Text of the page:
Asian markets ended mixed on Wednesday in low-volume trade on concerns over further policy-tightening measures in China. Signs of a recovery in the global economy boosted exporters in the region. However, worries about the lingering debt crisis in Europe also kept investors on the sidelines.

The Hang Seng gained 0.22%, the KLSE Composite surged 0.66%, the Straits Times rose 0.14%, the Seoul Composite added 0.05% and the Taiwan Weighted was up 0.37%. On the other hand, the Shanghai Composite tumbled 0.90%, the Jakarta Composite declined 0.46% and the Nikkei 225 lost 0.23% at the end of trade.

Indicating that more policy-tightening measures will have to be undertaken, Reserve Bank of India deputy governor Subir Gokarn today said headline inflation is not easing as fast as the apex bank would like it to and that upside risks still remain high. Mr Gokarn pointed out that the rising commodity prices in the global markets also point to the rising risk of headline inflation.

The US markets ended in the green overnight with the Dow and the S&P 500 closing at their two-year highs, on growth optimism for 2011 and earnings forecasts. Adobe Systems Inc surged 6% to $30.93 after it gave a positive earnings forecast for the fourth quarter. Banking stocks rallied on news that Canada-based Toronto-Dominion Bank agreed to acquire Chrysler Financial, the auto lender owned by Cerberus Capital Management, for $6.3 billion.

The Dow gained 55.03 points (0.48%) to 11,533.16. The S&P 500 added 7.52 points (0.60%) to 1,254.60. The Nasdaq rose 18.05 points (0.68%) to 2,667.61.

Back home, on Tuesday foreign institutional investors were net sellers to the tune of Rs34.79 crore in the equities segment. Domestic institutional investors, on the other hand, were net buyers of stocks worth Rs373.67 crore.

BS TransComm (down 0.26%), engaged in the business of manufacturing and supply of towers to the telecommunications and the power sector, has secured a contract (as part of a consortium) worth Rs300 crore from the state-run Rural Electrification Corporation.

The order is for the establishment of 765 KV transmission system for the Krishnapattanam Ultra Mega Power Plant. The work consists of construction of the synchronous interconnection between the southern region and western region, spanning 210km from Raichur to Sholapur, and operation and maintenance for a period of 35 years. The project is scheduled to be completed by March 2014.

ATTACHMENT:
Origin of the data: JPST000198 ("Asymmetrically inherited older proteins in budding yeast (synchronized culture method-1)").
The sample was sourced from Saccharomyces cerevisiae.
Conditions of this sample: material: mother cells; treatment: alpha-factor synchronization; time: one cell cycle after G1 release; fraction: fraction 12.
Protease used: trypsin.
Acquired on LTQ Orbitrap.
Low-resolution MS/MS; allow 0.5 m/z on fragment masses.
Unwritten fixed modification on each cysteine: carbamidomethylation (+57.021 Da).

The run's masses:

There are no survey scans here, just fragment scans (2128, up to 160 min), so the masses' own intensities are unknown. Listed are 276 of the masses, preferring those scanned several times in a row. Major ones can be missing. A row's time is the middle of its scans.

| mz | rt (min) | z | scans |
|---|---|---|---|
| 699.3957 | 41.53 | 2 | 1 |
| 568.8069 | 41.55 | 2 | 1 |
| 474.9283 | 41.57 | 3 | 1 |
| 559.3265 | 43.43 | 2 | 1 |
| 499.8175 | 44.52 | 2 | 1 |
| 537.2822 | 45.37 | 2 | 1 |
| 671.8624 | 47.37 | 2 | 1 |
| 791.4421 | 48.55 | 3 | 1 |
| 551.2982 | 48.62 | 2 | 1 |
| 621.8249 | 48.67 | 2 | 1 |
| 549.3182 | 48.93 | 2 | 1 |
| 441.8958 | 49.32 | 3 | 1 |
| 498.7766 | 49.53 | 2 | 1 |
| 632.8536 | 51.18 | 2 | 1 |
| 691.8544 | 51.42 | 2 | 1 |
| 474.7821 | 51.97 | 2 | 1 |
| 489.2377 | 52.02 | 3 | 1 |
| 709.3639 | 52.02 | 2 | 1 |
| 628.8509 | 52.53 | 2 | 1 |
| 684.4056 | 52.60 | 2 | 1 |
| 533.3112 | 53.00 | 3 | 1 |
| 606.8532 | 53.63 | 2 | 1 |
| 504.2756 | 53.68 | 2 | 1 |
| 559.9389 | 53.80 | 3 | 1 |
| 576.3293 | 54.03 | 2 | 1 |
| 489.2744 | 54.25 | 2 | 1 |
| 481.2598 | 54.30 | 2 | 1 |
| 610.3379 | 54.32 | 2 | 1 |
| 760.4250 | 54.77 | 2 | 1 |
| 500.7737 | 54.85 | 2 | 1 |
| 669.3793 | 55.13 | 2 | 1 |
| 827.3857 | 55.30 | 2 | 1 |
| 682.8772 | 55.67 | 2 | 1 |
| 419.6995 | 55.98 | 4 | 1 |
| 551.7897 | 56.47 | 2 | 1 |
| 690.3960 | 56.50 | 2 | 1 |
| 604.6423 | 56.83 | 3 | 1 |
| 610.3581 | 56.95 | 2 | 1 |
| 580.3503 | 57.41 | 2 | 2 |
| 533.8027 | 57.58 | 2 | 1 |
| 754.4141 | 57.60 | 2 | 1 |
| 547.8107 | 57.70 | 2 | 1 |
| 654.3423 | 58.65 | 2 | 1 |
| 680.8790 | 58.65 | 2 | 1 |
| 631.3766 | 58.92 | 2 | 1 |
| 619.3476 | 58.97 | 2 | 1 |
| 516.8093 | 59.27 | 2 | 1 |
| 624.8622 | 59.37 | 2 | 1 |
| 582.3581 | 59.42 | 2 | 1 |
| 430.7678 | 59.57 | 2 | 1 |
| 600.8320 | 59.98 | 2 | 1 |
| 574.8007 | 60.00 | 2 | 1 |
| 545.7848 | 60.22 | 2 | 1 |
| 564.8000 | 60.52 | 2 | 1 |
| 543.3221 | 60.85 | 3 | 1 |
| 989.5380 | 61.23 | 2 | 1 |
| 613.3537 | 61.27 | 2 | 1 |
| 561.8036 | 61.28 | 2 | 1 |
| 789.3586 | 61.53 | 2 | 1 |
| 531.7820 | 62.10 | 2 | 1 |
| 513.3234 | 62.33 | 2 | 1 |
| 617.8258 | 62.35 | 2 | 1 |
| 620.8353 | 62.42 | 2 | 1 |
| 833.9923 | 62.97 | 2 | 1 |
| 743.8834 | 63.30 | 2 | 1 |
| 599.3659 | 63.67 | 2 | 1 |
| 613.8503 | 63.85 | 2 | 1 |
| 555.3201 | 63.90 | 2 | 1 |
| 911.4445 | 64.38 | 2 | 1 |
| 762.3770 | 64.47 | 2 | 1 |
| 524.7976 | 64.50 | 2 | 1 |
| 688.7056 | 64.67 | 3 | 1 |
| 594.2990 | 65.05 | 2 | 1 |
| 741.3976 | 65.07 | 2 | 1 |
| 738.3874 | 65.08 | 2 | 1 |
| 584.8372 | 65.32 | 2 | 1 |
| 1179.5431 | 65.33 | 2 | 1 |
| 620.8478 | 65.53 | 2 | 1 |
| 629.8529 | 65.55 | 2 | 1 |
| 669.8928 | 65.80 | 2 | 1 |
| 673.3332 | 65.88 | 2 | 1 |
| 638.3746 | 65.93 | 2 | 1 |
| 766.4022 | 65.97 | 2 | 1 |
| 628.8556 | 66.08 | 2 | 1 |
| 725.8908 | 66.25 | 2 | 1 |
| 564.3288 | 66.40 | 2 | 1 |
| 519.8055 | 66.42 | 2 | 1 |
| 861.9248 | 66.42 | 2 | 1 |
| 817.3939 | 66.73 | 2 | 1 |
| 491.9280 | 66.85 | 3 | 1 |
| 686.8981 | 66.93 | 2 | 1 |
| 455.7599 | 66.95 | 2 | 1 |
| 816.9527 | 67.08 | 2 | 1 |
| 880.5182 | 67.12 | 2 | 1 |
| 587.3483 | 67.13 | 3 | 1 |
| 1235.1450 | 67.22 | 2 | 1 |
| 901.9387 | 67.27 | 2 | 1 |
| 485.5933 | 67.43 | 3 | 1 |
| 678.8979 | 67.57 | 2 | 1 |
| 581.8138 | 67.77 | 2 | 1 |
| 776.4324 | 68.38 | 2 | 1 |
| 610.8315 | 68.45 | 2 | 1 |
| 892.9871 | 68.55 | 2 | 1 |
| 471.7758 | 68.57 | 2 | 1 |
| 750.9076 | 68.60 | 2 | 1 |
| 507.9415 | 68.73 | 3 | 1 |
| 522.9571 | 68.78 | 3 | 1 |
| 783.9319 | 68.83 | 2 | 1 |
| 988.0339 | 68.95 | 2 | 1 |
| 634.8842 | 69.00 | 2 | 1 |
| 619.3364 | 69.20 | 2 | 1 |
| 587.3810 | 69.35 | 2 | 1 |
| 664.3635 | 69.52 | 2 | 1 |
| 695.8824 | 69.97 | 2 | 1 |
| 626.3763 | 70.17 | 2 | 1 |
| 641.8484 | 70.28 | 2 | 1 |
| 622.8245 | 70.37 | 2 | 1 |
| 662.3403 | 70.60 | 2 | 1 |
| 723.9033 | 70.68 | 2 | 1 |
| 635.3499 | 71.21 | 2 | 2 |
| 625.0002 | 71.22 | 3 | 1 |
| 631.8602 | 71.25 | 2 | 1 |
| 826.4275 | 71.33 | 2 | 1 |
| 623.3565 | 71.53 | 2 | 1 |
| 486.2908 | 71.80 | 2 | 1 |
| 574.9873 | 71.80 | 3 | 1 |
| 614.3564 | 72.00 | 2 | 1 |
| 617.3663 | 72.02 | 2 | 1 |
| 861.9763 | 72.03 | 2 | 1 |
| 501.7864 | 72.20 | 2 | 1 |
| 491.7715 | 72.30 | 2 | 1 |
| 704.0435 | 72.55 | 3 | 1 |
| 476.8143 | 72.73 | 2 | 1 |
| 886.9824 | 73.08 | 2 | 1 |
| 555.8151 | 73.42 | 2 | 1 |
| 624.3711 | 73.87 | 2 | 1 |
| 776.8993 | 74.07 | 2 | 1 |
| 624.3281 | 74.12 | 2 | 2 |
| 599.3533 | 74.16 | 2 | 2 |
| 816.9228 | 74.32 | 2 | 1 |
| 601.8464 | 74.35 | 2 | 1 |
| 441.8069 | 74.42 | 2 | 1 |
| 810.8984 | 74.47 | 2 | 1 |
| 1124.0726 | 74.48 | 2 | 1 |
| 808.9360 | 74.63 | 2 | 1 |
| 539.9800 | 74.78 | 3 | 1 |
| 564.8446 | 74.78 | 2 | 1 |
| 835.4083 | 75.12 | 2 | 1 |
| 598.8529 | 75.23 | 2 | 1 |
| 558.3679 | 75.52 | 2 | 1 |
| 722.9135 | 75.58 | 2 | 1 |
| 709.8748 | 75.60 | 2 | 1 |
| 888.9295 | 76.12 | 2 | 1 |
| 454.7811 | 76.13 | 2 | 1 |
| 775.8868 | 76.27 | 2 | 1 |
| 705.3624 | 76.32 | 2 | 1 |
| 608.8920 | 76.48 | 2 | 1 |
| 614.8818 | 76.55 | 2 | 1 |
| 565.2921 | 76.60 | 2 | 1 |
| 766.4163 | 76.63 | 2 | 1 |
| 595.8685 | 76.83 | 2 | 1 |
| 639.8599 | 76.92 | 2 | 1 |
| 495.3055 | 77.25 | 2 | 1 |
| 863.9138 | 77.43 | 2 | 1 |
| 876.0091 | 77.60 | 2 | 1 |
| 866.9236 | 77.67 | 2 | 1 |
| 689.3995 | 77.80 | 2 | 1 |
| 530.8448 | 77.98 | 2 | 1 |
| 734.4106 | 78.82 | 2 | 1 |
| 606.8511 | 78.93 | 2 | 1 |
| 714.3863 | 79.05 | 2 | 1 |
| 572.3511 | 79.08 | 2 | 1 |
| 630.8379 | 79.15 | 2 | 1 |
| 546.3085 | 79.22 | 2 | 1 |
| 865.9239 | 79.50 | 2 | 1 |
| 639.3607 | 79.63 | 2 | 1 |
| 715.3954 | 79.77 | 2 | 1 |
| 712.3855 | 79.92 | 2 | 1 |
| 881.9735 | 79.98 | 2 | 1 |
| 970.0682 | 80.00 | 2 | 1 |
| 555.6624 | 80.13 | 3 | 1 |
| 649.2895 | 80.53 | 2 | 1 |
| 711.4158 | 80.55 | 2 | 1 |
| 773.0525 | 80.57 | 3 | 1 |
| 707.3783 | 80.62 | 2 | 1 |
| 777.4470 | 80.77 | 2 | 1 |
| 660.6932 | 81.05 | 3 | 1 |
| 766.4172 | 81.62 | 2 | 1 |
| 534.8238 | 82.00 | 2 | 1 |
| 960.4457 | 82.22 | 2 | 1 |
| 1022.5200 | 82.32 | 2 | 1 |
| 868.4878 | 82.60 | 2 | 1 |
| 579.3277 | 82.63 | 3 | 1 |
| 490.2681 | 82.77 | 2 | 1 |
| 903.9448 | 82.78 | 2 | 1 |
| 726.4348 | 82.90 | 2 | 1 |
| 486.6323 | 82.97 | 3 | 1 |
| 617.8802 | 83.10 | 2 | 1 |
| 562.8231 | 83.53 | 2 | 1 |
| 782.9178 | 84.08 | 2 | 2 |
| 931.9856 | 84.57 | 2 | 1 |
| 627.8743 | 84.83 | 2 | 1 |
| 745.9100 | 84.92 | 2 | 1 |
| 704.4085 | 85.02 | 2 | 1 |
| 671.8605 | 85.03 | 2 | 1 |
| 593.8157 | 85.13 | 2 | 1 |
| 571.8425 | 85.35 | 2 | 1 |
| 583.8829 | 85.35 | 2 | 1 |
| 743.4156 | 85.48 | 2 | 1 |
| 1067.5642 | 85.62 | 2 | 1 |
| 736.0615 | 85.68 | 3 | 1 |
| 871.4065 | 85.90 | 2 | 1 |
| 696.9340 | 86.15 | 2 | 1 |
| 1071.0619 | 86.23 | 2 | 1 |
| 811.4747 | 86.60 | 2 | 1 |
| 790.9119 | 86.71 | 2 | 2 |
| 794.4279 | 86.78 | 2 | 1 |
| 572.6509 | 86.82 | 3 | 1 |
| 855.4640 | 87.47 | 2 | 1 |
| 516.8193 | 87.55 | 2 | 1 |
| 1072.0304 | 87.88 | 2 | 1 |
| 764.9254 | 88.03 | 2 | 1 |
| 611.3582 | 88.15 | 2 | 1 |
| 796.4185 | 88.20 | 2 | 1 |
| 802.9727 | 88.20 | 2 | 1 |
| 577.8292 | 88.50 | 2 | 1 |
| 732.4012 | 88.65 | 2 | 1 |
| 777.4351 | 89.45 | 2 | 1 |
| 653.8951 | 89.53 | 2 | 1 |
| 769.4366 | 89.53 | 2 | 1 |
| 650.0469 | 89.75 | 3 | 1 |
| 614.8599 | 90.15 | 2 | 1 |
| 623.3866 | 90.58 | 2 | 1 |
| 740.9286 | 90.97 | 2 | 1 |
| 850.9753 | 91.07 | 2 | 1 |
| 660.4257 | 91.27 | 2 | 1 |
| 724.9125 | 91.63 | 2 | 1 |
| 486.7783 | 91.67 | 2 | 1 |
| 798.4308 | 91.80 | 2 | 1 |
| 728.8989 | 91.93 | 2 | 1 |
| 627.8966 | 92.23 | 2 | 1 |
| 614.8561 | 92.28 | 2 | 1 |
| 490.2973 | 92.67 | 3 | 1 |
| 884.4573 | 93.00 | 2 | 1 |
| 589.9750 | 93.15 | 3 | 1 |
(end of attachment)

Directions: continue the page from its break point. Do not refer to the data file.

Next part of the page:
Coal India (up 0.56%) has signed a memorandum of understanding (MoU) with Shipping Corporation of India for the purpose of forming a 50:50 joint venture (JV) for importing 25 million tonnes of coal a year to meet the growing demand of imported coal in India.

The size of the JV and other financial aspects are still being worked out. The proposed JV would work towards chartering ships, developing required transportation logistics to supply imported coal directly at the doorsteps of users, setting up bulk cargo-handling terminals and arrangement for mid-sea trans-shipment.

Tata Chemicals (up 3.58%) has forayed into branded pulses under its ‘i-Shakti’ brand, which will be available at around Rs95-Rs100 per kg in retail shops.

The company has introduced four variants—toor, moong, chana and urad—which will initially be available in Maharashtra, Tamil Nadu and Gujarat at around Rs95-Rs100 per kg at modern retail shops, traditional stores, Tata Kisan Sansar outlets as well as through its existing distribution network across the country.


Brokerages not enthusiastic about JSW's takeover of Ispat

Some prominent firms say that the acquisition is expensive and that reviving the small-capacity steel maker will put a heavy financial burden on JSW

JSW Steel is to acquire 39% of Ispat for Rs21.4 billion and make an offer to buy another 20% from the public by March 2011. JSW is also to refinance Ispat's debt by September 2011. Ispat runs a 3.3 million tonnes per annum plant (mtpa) near Alibaug (on the coast) which is incurring losses due to lack of raw material integration and high power costs. Brokers assume the enterprise value of the deal between $750 and $950 per tonne, which is lower than its replacement value of $1,000 per tonne. JSW will get management control, but with a 26% stake the Mittals still hold veto rights.